When U.S. Sen. John McCain came to Tucson recently for a few town halls, the Republican made the pitch for flattening the tax code, saying no one understands the darn thing.
But ask Democratic state Sen. Paula Aboud and she contends a wholesale flattening isn't the answer - unless folks are all excited about shifting taxes from the wealthy to the middle class.
With a flat-tax proposal getting some traction last legislative session, and with a good chance some iteration of it will be back next session, Aboud is hosting forums all across Southern Arizona in what she calls an attempt to educate voters about the implications of flattening the rates.
The first one, which will feature an economist from the University of Arizona, as well as a certified public accountant and members of the nonprofit community, will be Monday in Tucson, with another following Tuesday in Bisbee.
Aboud said she's been told the subject is a little wonky for the masses, but that's not how she sees it.
"Ordinary people out there are unaware they could get hit with a tax increase. I just want to wake people up to this tsunami that's going to hit them," she said.
"When you tax consumers, you're pulling money out of the economy and that's not what Arizona needs."
No one on the panel favors the change, she concedes, and said she isn't sure she'd invite them even if she had any takers. "The Republicans have a lock on the Legislature. They can bring forward any bill and talk about any bill, so they have the forum day in and day out."
She said this round of forums will explain the impacts and perhaps later she will consider a pro-con setup in preparation for the legislative session.
Mesa Republican Rep. Steve Court, the sponsor of last year's effort, said he found it "unfortunate" Aboud didn't set up a balanced panel. "If she had, her constituents would be better informed on this issue," he said.
Court said last year's effort, which he withdrew in the face of opposition after it passed the House and a key Senate panel, was merely a starting point. He said he understood the draft needed more work and is currently meeting with interested parties to look at different models.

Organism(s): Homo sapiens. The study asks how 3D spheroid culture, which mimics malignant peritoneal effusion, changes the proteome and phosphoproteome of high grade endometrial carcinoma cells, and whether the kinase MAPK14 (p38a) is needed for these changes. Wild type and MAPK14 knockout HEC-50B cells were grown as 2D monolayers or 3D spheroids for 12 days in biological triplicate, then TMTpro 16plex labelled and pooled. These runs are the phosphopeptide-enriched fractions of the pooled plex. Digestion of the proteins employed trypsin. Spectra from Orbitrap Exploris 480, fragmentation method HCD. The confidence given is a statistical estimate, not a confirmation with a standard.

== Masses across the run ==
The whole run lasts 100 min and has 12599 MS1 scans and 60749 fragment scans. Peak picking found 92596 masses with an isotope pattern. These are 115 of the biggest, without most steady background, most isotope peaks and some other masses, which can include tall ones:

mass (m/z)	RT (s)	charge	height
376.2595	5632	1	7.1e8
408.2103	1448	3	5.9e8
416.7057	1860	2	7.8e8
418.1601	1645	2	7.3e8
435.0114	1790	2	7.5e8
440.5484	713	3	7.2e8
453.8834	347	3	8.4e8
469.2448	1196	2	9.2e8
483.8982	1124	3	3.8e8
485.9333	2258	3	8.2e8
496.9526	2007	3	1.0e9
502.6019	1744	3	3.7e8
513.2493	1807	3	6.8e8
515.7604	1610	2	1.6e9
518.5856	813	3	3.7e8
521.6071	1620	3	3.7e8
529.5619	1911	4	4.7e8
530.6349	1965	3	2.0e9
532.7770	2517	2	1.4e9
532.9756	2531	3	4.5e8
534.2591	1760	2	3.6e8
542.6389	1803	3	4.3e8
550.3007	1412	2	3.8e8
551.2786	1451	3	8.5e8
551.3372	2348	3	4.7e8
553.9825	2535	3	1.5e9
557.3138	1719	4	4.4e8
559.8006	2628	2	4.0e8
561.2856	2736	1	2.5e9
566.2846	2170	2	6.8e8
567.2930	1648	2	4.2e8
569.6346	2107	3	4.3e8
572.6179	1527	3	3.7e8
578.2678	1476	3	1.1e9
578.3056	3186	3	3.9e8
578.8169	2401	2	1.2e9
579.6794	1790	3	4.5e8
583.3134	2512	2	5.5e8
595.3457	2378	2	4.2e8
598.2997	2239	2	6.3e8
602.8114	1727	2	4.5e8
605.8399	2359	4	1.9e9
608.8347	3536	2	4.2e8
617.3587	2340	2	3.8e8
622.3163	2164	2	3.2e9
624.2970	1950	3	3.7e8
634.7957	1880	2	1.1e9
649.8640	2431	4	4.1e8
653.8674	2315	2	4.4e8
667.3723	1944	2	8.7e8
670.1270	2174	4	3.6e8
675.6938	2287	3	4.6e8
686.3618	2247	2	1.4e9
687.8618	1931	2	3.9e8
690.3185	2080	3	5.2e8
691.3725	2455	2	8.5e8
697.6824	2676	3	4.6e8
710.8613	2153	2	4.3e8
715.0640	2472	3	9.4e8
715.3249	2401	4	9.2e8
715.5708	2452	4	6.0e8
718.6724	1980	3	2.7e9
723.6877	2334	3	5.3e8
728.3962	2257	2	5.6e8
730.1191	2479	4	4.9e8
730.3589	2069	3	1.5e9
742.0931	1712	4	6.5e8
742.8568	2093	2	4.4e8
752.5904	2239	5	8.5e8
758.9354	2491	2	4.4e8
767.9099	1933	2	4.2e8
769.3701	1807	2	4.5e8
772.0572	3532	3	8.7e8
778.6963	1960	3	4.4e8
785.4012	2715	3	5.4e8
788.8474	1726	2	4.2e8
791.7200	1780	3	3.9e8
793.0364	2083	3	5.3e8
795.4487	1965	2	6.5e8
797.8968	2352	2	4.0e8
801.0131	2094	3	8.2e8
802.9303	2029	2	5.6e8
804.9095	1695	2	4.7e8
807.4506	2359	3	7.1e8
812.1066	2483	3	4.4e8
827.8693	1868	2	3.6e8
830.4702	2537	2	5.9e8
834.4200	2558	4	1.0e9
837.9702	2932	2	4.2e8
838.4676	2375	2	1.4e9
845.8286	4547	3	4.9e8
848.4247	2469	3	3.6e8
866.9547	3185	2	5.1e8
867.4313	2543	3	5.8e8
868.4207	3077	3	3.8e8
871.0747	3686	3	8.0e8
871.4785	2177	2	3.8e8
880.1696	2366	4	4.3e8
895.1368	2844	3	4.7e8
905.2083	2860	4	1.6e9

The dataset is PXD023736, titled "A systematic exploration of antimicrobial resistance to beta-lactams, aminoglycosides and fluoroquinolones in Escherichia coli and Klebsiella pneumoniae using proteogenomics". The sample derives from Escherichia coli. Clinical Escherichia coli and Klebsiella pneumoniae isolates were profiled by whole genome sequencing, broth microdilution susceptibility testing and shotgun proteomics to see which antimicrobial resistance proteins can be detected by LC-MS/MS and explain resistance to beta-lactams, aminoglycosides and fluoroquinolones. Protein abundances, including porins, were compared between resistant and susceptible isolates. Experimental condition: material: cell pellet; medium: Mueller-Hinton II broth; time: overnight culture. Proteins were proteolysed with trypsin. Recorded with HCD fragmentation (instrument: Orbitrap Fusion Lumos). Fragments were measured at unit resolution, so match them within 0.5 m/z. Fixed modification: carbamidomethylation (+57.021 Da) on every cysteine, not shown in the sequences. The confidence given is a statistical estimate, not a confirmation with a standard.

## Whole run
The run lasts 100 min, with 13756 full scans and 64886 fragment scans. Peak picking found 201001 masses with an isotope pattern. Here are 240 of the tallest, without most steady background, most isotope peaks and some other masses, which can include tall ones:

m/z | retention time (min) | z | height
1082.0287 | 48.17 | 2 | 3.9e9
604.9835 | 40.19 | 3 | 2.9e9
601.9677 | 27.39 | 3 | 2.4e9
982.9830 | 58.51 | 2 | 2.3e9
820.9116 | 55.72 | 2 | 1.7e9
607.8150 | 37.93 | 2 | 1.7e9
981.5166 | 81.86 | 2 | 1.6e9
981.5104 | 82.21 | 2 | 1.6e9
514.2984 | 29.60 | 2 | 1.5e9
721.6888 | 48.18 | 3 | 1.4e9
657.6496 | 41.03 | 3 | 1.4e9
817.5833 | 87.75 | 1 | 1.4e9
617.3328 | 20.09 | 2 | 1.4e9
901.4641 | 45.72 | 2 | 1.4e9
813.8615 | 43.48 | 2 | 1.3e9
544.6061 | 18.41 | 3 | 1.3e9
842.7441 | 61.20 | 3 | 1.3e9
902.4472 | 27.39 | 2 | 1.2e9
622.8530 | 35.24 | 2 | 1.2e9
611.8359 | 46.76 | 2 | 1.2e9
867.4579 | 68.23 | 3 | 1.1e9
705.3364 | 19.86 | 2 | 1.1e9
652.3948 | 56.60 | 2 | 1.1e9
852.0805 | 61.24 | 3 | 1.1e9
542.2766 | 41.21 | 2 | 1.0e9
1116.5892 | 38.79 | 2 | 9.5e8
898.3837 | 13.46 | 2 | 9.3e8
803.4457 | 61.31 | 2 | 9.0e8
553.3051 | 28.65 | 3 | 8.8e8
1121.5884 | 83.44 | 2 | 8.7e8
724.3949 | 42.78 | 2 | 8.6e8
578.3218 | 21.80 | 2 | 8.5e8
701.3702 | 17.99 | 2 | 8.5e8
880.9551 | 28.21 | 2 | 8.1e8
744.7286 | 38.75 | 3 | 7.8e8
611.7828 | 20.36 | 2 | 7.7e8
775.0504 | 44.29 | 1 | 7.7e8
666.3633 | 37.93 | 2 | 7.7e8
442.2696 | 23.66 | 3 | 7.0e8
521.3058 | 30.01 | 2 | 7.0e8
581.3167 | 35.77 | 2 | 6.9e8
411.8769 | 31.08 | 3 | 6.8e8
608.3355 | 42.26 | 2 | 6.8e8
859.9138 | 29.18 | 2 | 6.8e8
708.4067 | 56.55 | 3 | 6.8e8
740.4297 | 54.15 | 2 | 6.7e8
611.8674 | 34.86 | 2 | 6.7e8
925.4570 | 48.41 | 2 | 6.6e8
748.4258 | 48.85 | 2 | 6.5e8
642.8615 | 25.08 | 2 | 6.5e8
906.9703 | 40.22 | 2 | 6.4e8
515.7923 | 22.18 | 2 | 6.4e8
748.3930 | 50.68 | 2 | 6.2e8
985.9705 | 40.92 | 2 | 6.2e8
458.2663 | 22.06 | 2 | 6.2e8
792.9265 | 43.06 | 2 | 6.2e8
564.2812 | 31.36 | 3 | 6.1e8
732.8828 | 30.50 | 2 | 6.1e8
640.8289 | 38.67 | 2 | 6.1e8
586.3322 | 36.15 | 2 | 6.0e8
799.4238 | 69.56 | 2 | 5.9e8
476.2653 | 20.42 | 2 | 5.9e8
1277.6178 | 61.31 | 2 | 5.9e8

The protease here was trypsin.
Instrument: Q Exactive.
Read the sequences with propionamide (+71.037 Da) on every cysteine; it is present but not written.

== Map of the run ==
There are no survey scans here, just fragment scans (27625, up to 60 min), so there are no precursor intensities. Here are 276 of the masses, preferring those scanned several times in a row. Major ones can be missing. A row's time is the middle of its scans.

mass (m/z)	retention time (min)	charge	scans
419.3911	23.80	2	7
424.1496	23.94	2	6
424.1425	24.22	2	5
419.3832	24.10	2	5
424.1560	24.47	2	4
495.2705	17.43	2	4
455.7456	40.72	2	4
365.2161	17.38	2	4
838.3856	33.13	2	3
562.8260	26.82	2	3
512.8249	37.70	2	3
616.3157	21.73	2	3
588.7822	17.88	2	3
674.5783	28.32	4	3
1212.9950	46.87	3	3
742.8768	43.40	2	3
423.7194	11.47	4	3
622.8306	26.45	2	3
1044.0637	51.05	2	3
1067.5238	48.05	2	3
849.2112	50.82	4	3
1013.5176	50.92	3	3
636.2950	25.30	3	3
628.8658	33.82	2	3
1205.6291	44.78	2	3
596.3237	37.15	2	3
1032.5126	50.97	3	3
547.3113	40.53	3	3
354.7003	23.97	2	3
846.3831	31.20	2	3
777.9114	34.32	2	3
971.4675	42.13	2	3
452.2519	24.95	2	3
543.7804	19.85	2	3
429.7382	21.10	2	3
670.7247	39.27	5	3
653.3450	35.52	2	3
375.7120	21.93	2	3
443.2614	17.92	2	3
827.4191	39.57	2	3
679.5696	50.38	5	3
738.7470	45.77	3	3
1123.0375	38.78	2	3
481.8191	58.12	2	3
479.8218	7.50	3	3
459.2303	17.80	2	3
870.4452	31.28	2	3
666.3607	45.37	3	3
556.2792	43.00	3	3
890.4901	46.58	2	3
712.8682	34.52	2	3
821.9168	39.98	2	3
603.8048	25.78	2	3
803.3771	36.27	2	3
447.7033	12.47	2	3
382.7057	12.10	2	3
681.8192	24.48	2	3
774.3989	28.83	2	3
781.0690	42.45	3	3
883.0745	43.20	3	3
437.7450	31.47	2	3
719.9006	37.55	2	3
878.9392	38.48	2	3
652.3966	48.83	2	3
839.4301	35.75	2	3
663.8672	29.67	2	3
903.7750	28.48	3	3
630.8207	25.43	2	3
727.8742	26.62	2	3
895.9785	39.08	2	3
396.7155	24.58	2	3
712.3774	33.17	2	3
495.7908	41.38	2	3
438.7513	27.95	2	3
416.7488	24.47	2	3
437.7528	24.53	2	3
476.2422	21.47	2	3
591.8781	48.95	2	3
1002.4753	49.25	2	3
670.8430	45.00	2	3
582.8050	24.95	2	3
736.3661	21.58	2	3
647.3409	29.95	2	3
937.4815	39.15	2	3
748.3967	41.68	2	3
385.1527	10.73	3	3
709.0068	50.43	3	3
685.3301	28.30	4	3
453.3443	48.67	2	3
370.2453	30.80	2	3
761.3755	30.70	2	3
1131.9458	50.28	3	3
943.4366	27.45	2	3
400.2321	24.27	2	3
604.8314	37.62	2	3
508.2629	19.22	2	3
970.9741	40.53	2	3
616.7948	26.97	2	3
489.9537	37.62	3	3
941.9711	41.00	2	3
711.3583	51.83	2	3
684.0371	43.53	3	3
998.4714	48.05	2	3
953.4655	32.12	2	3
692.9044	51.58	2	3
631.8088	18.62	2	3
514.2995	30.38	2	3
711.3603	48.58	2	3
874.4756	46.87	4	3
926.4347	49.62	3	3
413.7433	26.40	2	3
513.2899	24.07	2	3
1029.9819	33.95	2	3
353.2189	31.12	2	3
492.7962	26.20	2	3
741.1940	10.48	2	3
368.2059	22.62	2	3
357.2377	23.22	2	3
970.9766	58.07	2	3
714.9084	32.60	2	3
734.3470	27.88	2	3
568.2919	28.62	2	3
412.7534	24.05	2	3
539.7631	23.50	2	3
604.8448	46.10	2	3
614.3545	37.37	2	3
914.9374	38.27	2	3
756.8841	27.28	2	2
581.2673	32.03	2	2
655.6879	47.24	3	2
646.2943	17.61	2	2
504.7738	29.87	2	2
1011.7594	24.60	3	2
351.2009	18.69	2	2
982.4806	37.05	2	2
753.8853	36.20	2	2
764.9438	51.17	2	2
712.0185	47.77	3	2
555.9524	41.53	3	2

"The overall goal is to reform our tax code in a way that lowers the tax burden on Arizonans and that makes our tax code simpler and fairer," he said.
Last year's model would have phased in a single tax rate of 2.13 percent over three years, broadening the base by wiping out deductions, but not tax credits.
The state Department of Revenue determined 88 percent of Arizonans would see a tax increase under the plan. It's not until taxpayers make more than $100,000 a year that they would start seeing their tax liabilities shrink.
The bill ran into trouble when interest groups realized standard business deductions would go away, as would breaks on home mortgage interest and charitable contributions.
Steve Slivinski, a senior economist at the Goldwater Institute who supports flattening the tax, said cost shifts from the wealthy to the less wealthy are inevitable in any move away from the progressive tax structure we have now, where the wealthy pay a higher percent.
Slivinski said the question is whether those on the upper end will invest those freed-up revenues to generate more economic growth and hire more workers.
He said there are ways to address the concerns about cost shifts. There's no reason the code couldn't still exempt the very low wage earners, he said. There's probably a way to retain some of the popular deductions, such as for mortgage interest or charitable giving - although the more concessions that are allowed, he said, the more it works against a true flattening of the code. The other option to explore, he said, is to have a dual track system, where taxpayers could decide which system they wanted to use.
University of Arizona economist Marshall Vest, who will not be on Aboud's panel, said he understands simplifying the tax code is an appealing pitch, but argues the complexity of the tax code is overstated in many ways.
He said voters need to clearly consider the winners and losers of such a system. "And what you'll see is those with lower incomes will be adversely affected, while those in higher income brackets will see higher gain. Will those people at the high end invest in more jobs? There's no easy answer.
"The devil's in the details, but I don't think voters are going to like it very much."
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If you go
Flat-tax forum. 6:30 p.m. Monday at Temple Emanu-El, 225 N. Country Club Road.
Contact reporter Rhonda Bodfield at firstname.lastname@example.org or 573-4243.